Maybe if she came from a disruptive home, like one of the characters did, with emotionally withdrawn parents that she couldn’t talk to, I could understand why she felt she had no choice. Except that, even though she didn’t have any close friends, she did have an amazing support system in her parents! It was shown in the clips that they obviously cared so deeply for her and wanted her to be happy. I don’t understand why she couldn’t talk to her parents about some of the pain she was in, even if not all. They would’ve helped her get the help she needed.


I know bad things happened to her; she was very unlucky in that many of classmates stabbed her in the back or thought she was “easy” because of some rumours. And this lowered her self-esteem so much that she felt she didn’t deserve anything good in life. So while I'm not saying she deserved anything that happened to her, her diminished reputation and waning self-confidence led to new incidents of bullying or abandonment.

When she decides to give life “one last try”, she goes to her school’s guidance counsellor for help, but instead of offering treatment options, he questions her in ways that make it seem like the issues she’s dealing with — including multiple instances of sexual assault — are her fault.

I know suicide happens, and it’s awful. But this show glamorises it and pretends it is okay to take your own life just because you have one shitty counsellor who didn’t follow you out the door. There are lots of councillors in the world; if she really wanted to live, she could’ve found another councillor who wouldn’t have tried to blame what happened on her.

This may be an unpopular opinion, so I'm sorry. I know they aren’t real characters and it’s just a TV show, but all I can think is what if impressionable young teens see this, empathise with Hannah, and try and follow her example?

So you tell me, am I being too harsh? What was your take on the show, if you watched it? Let me know in the comments below.

If you or someone you know needs help, please call the National Suicide Prevention Lifeline at 1-800-273-TALK(8255) or visit their website or you can call the Samaritans on the free helpline 116 123.


  1. Personally I disagree with you. I don't think it glorifies suicide or even rape at all. I thought it did a great job or bringing these things to light.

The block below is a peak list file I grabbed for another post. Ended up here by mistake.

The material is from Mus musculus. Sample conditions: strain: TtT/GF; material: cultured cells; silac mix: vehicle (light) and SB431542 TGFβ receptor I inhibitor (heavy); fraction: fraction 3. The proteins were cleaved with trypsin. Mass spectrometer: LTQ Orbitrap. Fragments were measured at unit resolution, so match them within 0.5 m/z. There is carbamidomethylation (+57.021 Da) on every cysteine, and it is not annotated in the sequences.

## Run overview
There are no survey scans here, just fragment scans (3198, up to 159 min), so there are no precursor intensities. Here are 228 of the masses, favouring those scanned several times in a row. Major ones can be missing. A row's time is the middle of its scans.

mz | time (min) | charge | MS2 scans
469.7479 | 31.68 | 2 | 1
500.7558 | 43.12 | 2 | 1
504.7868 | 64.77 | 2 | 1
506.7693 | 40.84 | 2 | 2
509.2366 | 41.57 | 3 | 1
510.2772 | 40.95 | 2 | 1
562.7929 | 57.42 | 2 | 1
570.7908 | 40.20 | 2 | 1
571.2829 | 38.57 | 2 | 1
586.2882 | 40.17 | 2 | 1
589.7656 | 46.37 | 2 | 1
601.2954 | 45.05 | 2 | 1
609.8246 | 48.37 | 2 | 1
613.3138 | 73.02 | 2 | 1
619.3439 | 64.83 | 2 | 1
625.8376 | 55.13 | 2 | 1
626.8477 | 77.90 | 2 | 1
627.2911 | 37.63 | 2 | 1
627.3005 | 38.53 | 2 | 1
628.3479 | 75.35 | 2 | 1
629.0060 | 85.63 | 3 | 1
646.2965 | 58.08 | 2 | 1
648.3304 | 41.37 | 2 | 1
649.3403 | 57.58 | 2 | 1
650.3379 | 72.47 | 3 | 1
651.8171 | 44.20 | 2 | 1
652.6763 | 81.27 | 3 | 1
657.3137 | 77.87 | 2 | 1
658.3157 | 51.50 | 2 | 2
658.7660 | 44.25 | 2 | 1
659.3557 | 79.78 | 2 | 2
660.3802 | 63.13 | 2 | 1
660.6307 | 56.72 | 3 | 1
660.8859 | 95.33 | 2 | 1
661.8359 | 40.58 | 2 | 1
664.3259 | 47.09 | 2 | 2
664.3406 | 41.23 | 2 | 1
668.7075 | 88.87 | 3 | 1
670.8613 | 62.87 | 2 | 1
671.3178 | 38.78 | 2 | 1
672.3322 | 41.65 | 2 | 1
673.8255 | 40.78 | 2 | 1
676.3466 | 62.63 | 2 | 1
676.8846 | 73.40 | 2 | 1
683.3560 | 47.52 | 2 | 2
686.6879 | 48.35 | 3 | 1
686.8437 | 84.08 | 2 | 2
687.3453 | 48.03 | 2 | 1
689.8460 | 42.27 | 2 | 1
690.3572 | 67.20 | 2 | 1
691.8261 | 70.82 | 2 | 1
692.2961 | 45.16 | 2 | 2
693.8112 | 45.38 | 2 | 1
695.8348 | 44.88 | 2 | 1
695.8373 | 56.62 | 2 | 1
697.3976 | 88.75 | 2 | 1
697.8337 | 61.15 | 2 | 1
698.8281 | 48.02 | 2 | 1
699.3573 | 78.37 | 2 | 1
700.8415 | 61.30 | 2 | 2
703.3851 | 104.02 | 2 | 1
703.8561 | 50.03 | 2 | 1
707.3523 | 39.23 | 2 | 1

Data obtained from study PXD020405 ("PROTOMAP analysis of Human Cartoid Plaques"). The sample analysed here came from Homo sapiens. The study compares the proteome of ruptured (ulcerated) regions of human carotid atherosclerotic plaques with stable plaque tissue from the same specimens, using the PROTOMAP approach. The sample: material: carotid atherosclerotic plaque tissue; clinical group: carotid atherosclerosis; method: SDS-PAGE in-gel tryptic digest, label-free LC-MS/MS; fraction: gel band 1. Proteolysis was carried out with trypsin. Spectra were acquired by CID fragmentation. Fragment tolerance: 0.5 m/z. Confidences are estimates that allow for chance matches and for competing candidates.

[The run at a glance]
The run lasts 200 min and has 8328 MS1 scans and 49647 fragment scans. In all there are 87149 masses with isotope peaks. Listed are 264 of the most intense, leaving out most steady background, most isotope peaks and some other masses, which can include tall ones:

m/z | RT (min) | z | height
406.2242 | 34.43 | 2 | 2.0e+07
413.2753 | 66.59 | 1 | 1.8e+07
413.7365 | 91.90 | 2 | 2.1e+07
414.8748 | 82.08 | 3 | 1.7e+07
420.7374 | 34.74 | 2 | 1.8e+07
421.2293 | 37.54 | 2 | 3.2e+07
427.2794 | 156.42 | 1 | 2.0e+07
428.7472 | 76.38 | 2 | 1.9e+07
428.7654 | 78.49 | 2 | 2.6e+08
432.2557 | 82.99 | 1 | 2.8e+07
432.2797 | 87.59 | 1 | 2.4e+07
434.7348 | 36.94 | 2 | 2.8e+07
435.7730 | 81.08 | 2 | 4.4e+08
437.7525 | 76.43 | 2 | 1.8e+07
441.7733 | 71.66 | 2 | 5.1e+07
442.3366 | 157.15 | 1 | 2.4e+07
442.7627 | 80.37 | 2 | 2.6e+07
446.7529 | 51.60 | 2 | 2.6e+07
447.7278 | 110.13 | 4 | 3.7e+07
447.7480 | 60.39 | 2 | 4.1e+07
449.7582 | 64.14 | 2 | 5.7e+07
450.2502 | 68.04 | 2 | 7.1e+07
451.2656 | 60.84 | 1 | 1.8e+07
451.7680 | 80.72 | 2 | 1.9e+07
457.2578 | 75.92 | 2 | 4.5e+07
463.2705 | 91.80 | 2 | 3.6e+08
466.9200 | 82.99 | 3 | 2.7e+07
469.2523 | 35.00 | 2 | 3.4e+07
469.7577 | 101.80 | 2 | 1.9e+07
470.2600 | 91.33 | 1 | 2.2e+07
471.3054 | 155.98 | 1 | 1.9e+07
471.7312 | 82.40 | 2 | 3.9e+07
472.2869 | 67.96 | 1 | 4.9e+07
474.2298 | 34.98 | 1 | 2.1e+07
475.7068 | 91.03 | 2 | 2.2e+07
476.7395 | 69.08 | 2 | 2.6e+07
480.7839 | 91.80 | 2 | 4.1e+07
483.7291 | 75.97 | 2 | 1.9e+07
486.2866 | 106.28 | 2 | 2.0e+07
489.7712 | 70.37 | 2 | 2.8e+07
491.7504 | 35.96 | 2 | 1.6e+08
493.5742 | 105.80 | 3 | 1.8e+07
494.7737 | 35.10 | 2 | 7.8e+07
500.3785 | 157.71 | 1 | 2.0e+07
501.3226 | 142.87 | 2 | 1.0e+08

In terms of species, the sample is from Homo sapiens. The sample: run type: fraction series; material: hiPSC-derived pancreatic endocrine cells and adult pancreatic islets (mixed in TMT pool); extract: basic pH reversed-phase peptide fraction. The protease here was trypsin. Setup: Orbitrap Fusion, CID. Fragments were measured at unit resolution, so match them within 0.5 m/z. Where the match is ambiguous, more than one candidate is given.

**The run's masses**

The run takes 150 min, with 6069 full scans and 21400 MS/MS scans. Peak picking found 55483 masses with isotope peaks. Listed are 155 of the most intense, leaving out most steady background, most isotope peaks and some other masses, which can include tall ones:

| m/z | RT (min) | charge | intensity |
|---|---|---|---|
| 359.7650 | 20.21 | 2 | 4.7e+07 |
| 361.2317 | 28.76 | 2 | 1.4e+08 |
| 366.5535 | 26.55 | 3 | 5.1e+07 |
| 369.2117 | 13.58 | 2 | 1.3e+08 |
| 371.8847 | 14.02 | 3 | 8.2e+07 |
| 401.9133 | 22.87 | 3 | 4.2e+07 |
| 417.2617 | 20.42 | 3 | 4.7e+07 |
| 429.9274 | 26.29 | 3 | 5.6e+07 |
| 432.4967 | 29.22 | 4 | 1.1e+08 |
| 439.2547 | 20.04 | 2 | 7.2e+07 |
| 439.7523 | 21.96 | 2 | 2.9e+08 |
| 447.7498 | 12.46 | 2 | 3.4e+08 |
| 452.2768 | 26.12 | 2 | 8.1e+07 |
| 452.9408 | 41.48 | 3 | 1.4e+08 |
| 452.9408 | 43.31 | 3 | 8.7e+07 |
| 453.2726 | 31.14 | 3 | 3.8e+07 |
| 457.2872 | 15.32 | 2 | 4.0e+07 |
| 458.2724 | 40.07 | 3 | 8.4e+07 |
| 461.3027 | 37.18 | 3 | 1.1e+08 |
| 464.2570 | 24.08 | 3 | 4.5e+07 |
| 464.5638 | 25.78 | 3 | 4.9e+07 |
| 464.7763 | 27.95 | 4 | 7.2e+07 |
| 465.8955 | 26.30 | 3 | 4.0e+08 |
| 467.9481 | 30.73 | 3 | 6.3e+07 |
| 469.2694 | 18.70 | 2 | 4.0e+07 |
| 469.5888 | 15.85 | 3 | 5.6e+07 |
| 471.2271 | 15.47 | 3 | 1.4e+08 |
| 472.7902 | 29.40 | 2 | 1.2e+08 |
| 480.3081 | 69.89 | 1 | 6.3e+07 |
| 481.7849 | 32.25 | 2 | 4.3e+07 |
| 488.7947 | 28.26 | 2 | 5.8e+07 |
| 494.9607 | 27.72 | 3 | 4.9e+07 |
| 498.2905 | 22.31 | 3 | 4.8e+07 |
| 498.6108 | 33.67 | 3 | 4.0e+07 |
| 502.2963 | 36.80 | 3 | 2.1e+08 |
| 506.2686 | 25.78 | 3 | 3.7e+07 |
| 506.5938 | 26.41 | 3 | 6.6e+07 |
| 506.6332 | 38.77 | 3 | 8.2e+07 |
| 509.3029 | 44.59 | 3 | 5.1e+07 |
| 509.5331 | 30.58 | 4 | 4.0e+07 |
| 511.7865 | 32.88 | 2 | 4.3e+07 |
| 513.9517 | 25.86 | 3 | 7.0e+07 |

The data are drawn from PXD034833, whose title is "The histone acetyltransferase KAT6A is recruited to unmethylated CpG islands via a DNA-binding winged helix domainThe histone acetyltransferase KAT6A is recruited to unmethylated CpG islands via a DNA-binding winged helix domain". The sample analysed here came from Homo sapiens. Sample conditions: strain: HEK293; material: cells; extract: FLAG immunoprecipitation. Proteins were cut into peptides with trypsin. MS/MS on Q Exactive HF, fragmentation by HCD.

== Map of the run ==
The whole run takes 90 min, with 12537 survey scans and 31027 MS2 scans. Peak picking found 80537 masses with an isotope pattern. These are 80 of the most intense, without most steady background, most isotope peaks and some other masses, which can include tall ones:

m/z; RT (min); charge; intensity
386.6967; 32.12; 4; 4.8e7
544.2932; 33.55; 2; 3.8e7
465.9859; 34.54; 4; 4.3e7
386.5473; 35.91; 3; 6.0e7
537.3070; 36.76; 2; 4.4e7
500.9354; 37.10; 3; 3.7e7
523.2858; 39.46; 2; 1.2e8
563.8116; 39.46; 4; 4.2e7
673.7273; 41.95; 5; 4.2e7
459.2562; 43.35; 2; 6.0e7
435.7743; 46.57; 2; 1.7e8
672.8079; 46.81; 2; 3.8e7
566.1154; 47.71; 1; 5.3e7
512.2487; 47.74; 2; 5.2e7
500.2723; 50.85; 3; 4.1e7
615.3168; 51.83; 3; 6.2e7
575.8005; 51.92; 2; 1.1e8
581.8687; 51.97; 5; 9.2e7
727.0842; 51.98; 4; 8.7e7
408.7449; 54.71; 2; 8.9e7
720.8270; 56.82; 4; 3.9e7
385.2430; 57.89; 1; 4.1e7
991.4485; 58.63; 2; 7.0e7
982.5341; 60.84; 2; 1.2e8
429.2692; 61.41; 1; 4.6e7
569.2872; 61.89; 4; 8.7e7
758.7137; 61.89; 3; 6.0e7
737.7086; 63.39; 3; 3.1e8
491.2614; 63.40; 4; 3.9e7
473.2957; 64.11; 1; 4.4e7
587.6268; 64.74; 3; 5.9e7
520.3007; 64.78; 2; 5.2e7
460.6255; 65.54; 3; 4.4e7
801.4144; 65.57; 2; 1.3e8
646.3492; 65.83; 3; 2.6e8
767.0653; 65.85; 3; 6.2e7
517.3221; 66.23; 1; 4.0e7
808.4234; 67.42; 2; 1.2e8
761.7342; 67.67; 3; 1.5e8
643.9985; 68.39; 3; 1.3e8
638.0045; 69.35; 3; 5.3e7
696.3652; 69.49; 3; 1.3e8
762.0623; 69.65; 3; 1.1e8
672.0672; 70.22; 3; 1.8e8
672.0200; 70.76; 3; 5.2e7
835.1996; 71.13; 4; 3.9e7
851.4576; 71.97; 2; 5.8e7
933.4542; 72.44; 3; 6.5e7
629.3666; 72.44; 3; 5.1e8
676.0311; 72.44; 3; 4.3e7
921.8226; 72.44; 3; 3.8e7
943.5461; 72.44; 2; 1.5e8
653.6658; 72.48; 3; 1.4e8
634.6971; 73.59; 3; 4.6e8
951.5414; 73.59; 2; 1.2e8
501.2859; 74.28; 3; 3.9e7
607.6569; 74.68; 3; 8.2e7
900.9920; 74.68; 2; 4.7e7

Hannah wasn't perfect and that is something I love about this show. No one is black or white. They are the middle area of grey. Like you said with Mr Porter. How was he to know she wanted to him to follow her out the door? Also she could have found someone else to talk to if she really wanted too. That's the sad part though, she was done. After all of their bulling, and then the rape... she was done. I think the show proves two points greatly. 1) You may not be the full reason someone kills themselves (that is your choice and your choice alone) but by bulling someone, you are not helping at all. 2) I think it also showed how easy it is to miss the sighs of someone wanting to commit suicide like with Alex...
    The show also showed her parents after the fact and Clay... something people who commit suicide don't think about... her parents were in such pain...
    I don't know, just my thoughts. Also I've no idea if any of this makes sense so I'm sorry if it doesn't lol

    Great review!

    1. I completely understand Carrie, don't worry :) I know that the views on this show are fairly mixed, some think like I do, and others like you. There's no right or wrong; it's just how you feel about it. I do agree with you about bot seeing things in black and white, and that by the end, Hannah was done.
      In that scene in the pool with Bryce, I could see in her face that that was the moment when she decided she was done trying. I think she didn't make a huge effort with Mr Porter because she wasn't trying hard enough, because deep down, she didn't want to be saved.

      Thanks a lot! :) x

  2. I totally get the mixed feelings over Hannah. I went through the same thing, and then felt guilty for blaming her; I was victim blaming!

    The thing that bothers me the most is the idea that loving someone, like if Clay had loved Hannah enough, it might be enough to save them from themselves.